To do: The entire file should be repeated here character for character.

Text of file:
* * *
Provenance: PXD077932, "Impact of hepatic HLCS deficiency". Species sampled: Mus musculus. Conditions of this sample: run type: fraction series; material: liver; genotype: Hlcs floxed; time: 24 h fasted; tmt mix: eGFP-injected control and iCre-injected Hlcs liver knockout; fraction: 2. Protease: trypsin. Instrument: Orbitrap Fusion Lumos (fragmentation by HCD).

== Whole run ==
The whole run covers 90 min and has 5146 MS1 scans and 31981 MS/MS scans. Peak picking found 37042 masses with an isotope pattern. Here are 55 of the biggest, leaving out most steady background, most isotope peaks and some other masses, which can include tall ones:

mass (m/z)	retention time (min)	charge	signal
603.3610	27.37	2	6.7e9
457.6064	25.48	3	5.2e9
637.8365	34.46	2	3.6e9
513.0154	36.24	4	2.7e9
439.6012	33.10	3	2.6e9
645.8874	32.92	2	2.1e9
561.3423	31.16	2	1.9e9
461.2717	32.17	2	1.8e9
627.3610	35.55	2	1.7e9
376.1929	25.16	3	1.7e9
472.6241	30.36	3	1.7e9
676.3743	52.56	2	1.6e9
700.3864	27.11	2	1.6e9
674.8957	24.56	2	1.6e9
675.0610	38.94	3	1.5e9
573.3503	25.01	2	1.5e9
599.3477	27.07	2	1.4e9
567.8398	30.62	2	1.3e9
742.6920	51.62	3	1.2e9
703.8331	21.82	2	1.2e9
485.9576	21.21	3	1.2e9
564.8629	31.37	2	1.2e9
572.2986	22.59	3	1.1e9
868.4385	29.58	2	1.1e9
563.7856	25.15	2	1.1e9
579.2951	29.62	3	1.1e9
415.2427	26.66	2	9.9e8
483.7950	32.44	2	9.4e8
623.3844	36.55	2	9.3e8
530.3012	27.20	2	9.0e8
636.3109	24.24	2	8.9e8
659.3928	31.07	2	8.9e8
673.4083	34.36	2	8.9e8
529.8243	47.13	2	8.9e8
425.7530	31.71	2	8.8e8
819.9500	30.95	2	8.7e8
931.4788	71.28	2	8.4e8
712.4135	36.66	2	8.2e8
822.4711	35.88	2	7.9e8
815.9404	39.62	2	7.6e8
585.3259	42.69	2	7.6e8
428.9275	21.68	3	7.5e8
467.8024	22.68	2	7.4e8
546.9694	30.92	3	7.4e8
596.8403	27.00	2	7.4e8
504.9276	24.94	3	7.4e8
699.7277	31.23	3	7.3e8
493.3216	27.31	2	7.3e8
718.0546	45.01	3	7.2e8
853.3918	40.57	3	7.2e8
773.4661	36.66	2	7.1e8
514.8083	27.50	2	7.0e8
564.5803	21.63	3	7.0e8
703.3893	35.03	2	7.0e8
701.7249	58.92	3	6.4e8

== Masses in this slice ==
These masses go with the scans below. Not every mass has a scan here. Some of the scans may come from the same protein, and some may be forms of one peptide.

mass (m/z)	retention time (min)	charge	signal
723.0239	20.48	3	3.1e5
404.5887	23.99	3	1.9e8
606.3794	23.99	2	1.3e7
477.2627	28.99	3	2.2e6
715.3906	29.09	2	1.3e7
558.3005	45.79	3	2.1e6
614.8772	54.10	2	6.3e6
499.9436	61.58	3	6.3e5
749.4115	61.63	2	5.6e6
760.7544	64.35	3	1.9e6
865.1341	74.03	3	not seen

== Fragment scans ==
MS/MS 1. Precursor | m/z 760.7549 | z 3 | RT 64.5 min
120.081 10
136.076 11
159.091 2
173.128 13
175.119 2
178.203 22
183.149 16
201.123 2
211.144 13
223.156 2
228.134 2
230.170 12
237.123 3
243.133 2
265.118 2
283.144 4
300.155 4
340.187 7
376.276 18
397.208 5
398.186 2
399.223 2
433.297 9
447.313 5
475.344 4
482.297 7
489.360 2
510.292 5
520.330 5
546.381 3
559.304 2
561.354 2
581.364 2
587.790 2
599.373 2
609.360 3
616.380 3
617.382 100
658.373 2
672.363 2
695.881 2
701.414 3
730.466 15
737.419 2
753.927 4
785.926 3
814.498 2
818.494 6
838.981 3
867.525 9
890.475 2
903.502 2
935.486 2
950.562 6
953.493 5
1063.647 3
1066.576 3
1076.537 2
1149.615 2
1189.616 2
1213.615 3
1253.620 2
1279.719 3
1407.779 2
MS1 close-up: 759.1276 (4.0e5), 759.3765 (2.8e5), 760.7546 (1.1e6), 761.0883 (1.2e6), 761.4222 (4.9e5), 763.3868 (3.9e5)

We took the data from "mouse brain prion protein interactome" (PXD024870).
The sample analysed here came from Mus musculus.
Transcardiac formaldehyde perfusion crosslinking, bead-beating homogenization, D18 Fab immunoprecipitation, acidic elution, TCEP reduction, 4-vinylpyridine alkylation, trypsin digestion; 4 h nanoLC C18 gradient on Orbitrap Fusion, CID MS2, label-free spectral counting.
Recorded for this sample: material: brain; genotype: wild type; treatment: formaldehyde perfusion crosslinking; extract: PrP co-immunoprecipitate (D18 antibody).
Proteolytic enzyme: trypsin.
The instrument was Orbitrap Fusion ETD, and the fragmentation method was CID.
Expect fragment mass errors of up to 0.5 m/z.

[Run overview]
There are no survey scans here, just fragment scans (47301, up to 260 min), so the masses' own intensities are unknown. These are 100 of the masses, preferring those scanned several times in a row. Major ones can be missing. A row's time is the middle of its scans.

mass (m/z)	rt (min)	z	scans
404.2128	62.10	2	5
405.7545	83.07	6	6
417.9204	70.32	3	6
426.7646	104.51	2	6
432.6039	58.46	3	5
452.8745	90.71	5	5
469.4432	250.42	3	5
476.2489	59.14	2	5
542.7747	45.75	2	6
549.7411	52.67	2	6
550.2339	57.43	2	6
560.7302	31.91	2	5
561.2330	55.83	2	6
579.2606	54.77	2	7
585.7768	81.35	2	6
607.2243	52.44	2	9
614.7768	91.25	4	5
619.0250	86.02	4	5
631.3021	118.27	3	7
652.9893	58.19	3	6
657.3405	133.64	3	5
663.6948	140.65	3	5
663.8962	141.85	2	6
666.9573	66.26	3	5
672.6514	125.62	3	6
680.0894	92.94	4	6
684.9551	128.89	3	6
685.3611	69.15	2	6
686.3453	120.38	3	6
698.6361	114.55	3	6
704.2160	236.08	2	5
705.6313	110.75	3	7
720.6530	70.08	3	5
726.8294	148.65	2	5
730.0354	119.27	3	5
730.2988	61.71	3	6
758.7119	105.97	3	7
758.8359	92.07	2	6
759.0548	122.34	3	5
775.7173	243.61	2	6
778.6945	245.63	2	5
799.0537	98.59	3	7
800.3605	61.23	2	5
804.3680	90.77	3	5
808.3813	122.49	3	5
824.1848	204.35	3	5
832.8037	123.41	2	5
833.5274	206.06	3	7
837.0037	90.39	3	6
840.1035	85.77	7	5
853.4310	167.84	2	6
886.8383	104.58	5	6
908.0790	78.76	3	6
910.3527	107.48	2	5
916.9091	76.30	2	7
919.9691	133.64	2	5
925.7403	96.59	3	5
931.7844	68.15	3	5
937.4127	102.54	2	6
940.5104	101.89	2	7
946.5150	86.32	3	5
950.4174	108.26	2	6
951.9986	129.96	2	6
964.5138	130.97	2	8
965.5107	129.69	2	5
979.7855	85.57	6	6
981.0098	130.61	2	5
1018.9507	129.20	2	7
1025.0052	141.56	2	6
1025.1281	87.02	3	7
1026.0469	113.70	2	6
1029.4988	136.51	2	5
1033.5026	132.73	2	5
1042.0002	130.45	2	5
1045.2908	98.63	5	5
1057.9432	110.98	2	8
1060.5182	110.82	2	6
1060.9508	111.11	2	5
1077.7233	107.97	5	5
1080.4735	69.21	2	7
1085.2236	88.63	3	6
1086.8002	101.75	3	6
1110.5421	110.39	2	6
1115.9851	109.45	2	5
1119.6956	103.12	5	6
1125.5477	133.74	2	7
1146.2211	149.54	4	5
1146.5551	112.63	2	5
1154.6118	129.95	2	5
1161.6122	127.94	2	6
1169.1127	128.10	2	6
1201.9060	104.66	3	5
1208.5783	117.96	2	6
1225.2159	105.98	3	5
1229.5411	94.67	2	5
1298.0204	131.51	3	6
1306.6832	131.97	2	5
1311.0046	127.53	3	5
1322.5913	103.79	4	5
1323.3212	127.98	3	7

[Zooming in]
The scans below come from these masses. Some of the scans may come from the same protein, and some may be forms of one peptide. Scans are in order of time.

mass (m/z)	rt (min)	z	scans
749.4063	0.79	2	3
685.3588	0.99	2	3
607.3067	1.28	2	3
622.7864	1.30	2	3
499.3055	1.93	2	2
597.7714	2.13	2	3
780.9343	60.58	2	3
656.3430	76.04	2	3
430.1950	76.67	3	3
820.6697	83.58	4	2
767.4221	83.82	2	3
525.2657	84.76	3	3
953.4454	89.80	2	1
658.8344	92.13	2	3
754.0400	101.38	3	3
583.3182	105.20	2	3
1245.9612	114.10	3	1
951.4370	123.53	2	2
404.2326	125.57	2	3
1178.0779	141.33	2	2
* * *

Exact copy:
Provenance: PXD077932, "Impact of hepatic HLCS deficiency". Species sampled: Mus musculus. Conditions of this sample: run type: fraction series; material: liver; genotype: Hlcs floxed; time: 24 h fasted; tmt mix: eGFP-injected control and iCre-injected Hlcs liver knockout; fraction: 2. Protease: trypsin. Instrument: Orbitrap Fusion Lumos (fragmentation by HCD).

== Whole run ==
The whole run covers 90 min and has 5146 MS1 scans and 31981 MS/MS scans. Peak picking found 37042 masses with an isotope pattern. Here are 55 of the biggest, leaving out most steady background, most isotope peaks and some other masses, which can include tall ones:

mass (m/z)	retention time (min)	charge	signal
603.3610	27.37	2	6.7e9
457.6064	25.48	3	5.2e9
637.8365	34.46	2	3.6e9
513.0154	36.24	4	2.7e9
439.6012	33.10	3	2.6e9
645.8874	32.92	2	2.1e9
561.3423	31.16	2	1.9e9
461.2717	32.17	2	1.8e9
627.3610	35.55	2	1.7e9
376.1929	25.16	3	1.7e9
472.6241	30.36	3	1.7e9
676.3743	52.56	2	1.6e9
700.3864	27.11	2	1.6e9
674.8957	24.56	2	1.6e9
675.0610	38.94	3	1.5e9
573.3503	25.01	2	1.5e9
599.3477	27.07	2	1.4e9
567.8398	30.62	2	1.3e9
742.6920	51.62	3	1.2e9
703.8331	21.82	2	1.2e9
485.9576	21.21	3	1.2e9
564.8629	31.37	2	1.2e9
572.2986	22.59	3	1.1e9
868.4385	29.58	2	1.1e9
563.7856	25.15	2	1.1e9
579.2951	29.62	3	1.1e9
415.2427	26.66	2	9.9e8
483.7950	32.44	2	9.4e8
623.3844	36.55	2	9.3e8
530.3012	27.20	2	9.0e8
636.3109	24.24	2	8.9e8
659.3928	31.07	2	8.9e8
673.4083	34.36	2	8.9e8
529.8243	47.13	2	8.9e8
425.7530	31.71	2	8.8e8
819.9500	30.95	2	8.7e8
931.4788	71.28	2	8.4e8
712.4135	36.66	2	8.2e8
822.4711	35.88	2	7.9e8
815.9404	39.62	2	7.6e8
585.3259	42.69	2	7.6e8
428.9275	21.68	3	7.5e8
467.8024	22.68	2	7.4e8
546.9694	30.92	3	7.4e8
596.8403	27.00	2	7.4e8
504.9276	24.94	3	7.4e8
699.7277	31.23	3	7.3e8
493.3216	27.31	2	7.3e8
718.0546	45.01	3	7.2e8
853.3918	40.57	3	7.2e8
773.4661	36.66	2	7.1e8
514.8083	27.50	2	7.0e8
564.5803	21.63	3	7.0e8
703.3893	35.03	2	7.0e8
701.7249	58.92	3	6.4e8

== Masses in this slice ==
These masses go with the scans below. Not every mass has a scan here. Some of the scans may come from the same protein, and some may be forms of one peptide.

mass (m/z)	retention time (min)	charge	signal
723.0239	20.48	3	3.1e5
404.5887	23.99	3	1.9e8
606.3794	23.99	2	1.3e7
477.2627	28.99	3	2.2e6
715.3906	29.09	2	1.3e7
558.3005	45.79	3	2.1e6
614.8772	54.10	2	6.3e6
499.9436	61.58	3	6.3e5
749.4115	61.63	2	5.6e6
760.7544	64.35	3	1.9e6
865.1341	74.03	3	not seen

== Fragment scans ==
MS/MS 1. Precursor | m/z 760.7549 | z 3 | RT 64.5 min
120.081 10
136.076 11
159.091 2
173.128 13
175.119 2
178.203 22
183.149 16
201.123 2
211.144 13
223.156 2
228.134 2
230.170 12
237.123 3
243.133 2
265.118 2
283.144 4
300.155 4
340.187 7
376.276 18
397.208 5
398.186 2
399.223 2
433.297 9
447.313 5
475.344 4
482.297 7
489.360 2
510.292 5
520.330 5
546.381 3
559.304 2
561.354 2
581.364 2
587.790 2
599.373 2
609.360 3
616.380 3
617.382 100
658.373 2
672.363 2
695.881 2
701.414 3
730.466 15
737.419 2
753.927 4
785.926 3
814.498 2
818.494 6
838.981 3
867.525 9
890.475 2
903.502 2
935.486 2
950.562 6
953.493 5
1063.647 3
1066.576 3
1076.537 2
1149.615 2
1189.616 2
1213.615 3
1253.620 2
1279.719 3
1407.779 2
MS1 close-up: 759.1276 (4.0e5), 759.3765 (2.8e5), 760.7546 (1.1e6), 761.0883 (1.2e6), 761.4222 (4.9e5), 763.3868 (3.9e5)

We took the data from "mouse brain prion protein interactome" (PXD024870).
The sample analysed here came from Mus musculus.
Transcardiac formaldehyde perfusion crosslinking, bead-beating homogenization, D18 Fab immunoprecipitation, acidic elution, TCEP reduction, 4-vinylpyridine alkylation, trypsin digestion; 4 h nanoLC C18 gradient on Orbitrap Fusion, CID MS2, label-free spectral counting.
Recorded for this sample: material: brain; genotype: wild type; treatment: formaldehyde perfusion crosslinking; extract: PrP co-immunoprecipitate (D18 antibody).
Proteolytic enzyme: trypsin.
The instrument was Orbitrap Fusion ETD, and the fragmentation method was CID.
Expect fragment mass errors of up to 0.5 m/z.

[Run overview]
There are no survey scans here, just fragment scans (47301, up to 260 min), so the masses' own intensities are unknown. These are 100 of the masses, preferring those scanned several times in a row. Major ones can be missing. A row's time is the middle of its scans.

mass (m/z)	rt (min)	z	scans
404.2128	62.10	2	5
405.7545	83.07	6	6
417.9204	70.32	3	6
426.7646	104.51	2	6
432.6039	58.46	3	5
452.8745	90.71	5	5
469.4432	250.42	3	5
476.2489	59.14	2	5
542.7747	45.75	2	6
549.7411	52.67	2	6
550.2339	57.43	2	6
560.7302	31.91	2	5
561.2330	55.83	2	6
579.2606	54.77	2	7
585.7768	81.35	2	6
607.2243	52.44	2	9
614.7768	91.25	4	5
619.0250	86.02	4	5
631.3021	118.27	3	7
652.9893	58.19	3	6
657.3405	133.64	3	5
663.6948	140.65	3	5
663.8962	141.85	2	6
666.9573	66.26	3	5
672.6514	125.62	3	6
680.0894	92.94	4	6
684.9551	128.89	3	6
685.3611	69.15	2	6
686.3453	120.38	3	6
698.6361	114.55	3	6
704.2160	236.08	2	5
705.6313	110.75	3	7
720.6530	70.08	3	5
726.8294	148.65	2	5
730.0354	119.27	3	5
730.2988	61.71	3	6
758.7119	105.97	3	7
758.8359	92.07	2	6
759.0548	122.34	3	5
775.7173	243.61	2	6
778.6945	245.63	2	5
799.0537	98.59	3	7
800.3605	61.23	2	5
804.3680	90.77	3	5
808.3813	122.49	3	5
824.1848	204.35	3	5
832.8037	123.41	2	5
833.5274	206.06	3	7
837.0037	90.39	3	6
840.1035	85.77	7	5
853.4310	167.84	2	6
886.8383	104.58	5	6
908.0790	78.76	3	6
910.3527	107.48	2	5
916.9091	76.30	2	7
919.9691	133.64	2	5
925.7403	96.59	3	5
931.7844	68.15	3	5
937.4127	102.54	2	6
940.5104	101.89	2	7
946.5150	86.32	3	5
950.4174	108.26	2	6
951.9986	129.96	2	6
964.5138	130.97	2	8
965.5107	129.69	2	5
979.7855	85.57	6	6
981.0098	130.61	2	5
1018.9507	129.20	2	7
1025.0052	141.56	2	6
1025.1281	87.02	3	7
1026.0469	113.70	2	6
1029.4988	136.51	2	5
1033.5026	132.73	2	5
1042.0002	130.45	2	5
1045.2908	98.63	5	5
1057.9432	110.98	2	8
1060.5182	110.82	2	6
1060.9508	111.11	2	5
1077.7233	107.97	5	5
1080.4735	69.21	2	7
1085.2236	88.63	3	6
1086.8002	101.75	3	6
1110.5421	110.39	2	6
1115.9851	109.45	2	5
1119.6956	103.12	5	6
1125.5477	133.74	2	7
1146.2211	149.54	4	5
1146.5551	112.63	2	5
1154.6118	129.95	2	5
1161.6122	127.94	2	6
1169.1127	128.10	2	6
1201.9060	104.66	3	5
1208.5783	117.96	2	6
1225.2159	105.98	3	5
1229.5411	94.67	2	5
1298.0204	131.51	3	6
1306.6832	131.97	2	5
1311.0046	127.53	3	5
1322.5913	103.79	4	5
1323.3212	127.98	3	7

[Zooming in]
The scans below come from these masses. Some of the scans may come from the same protein, and some may be forms of one peptide. Scans are in order of time.

mass (m/z)	rt (min)	z	scans
749.4063	0.79	2	3
685.3588	0.99	2	3
607.3067	1.28	2	3
622.7864	1.30	2	3
499.3055	1.93	2	2
597.7714	2.13	2	3
780.9343	60.58	2	3
656.3430	76.04	2	3
430.1950	76.67	3	3
820.6697	83.58	4	2
767.4221	83.82	2	3
525.2657	84.76	3	3
953.4454	89.80	2	1
658.8344	92.13	2	3
754.0400	101.38	3	3
583.3182	105.20	2	3
1245.9612	114.10	3	1
951.4370	123.53	2	2
404.2326	125.57	2	3
1178.0779	141.33	2	2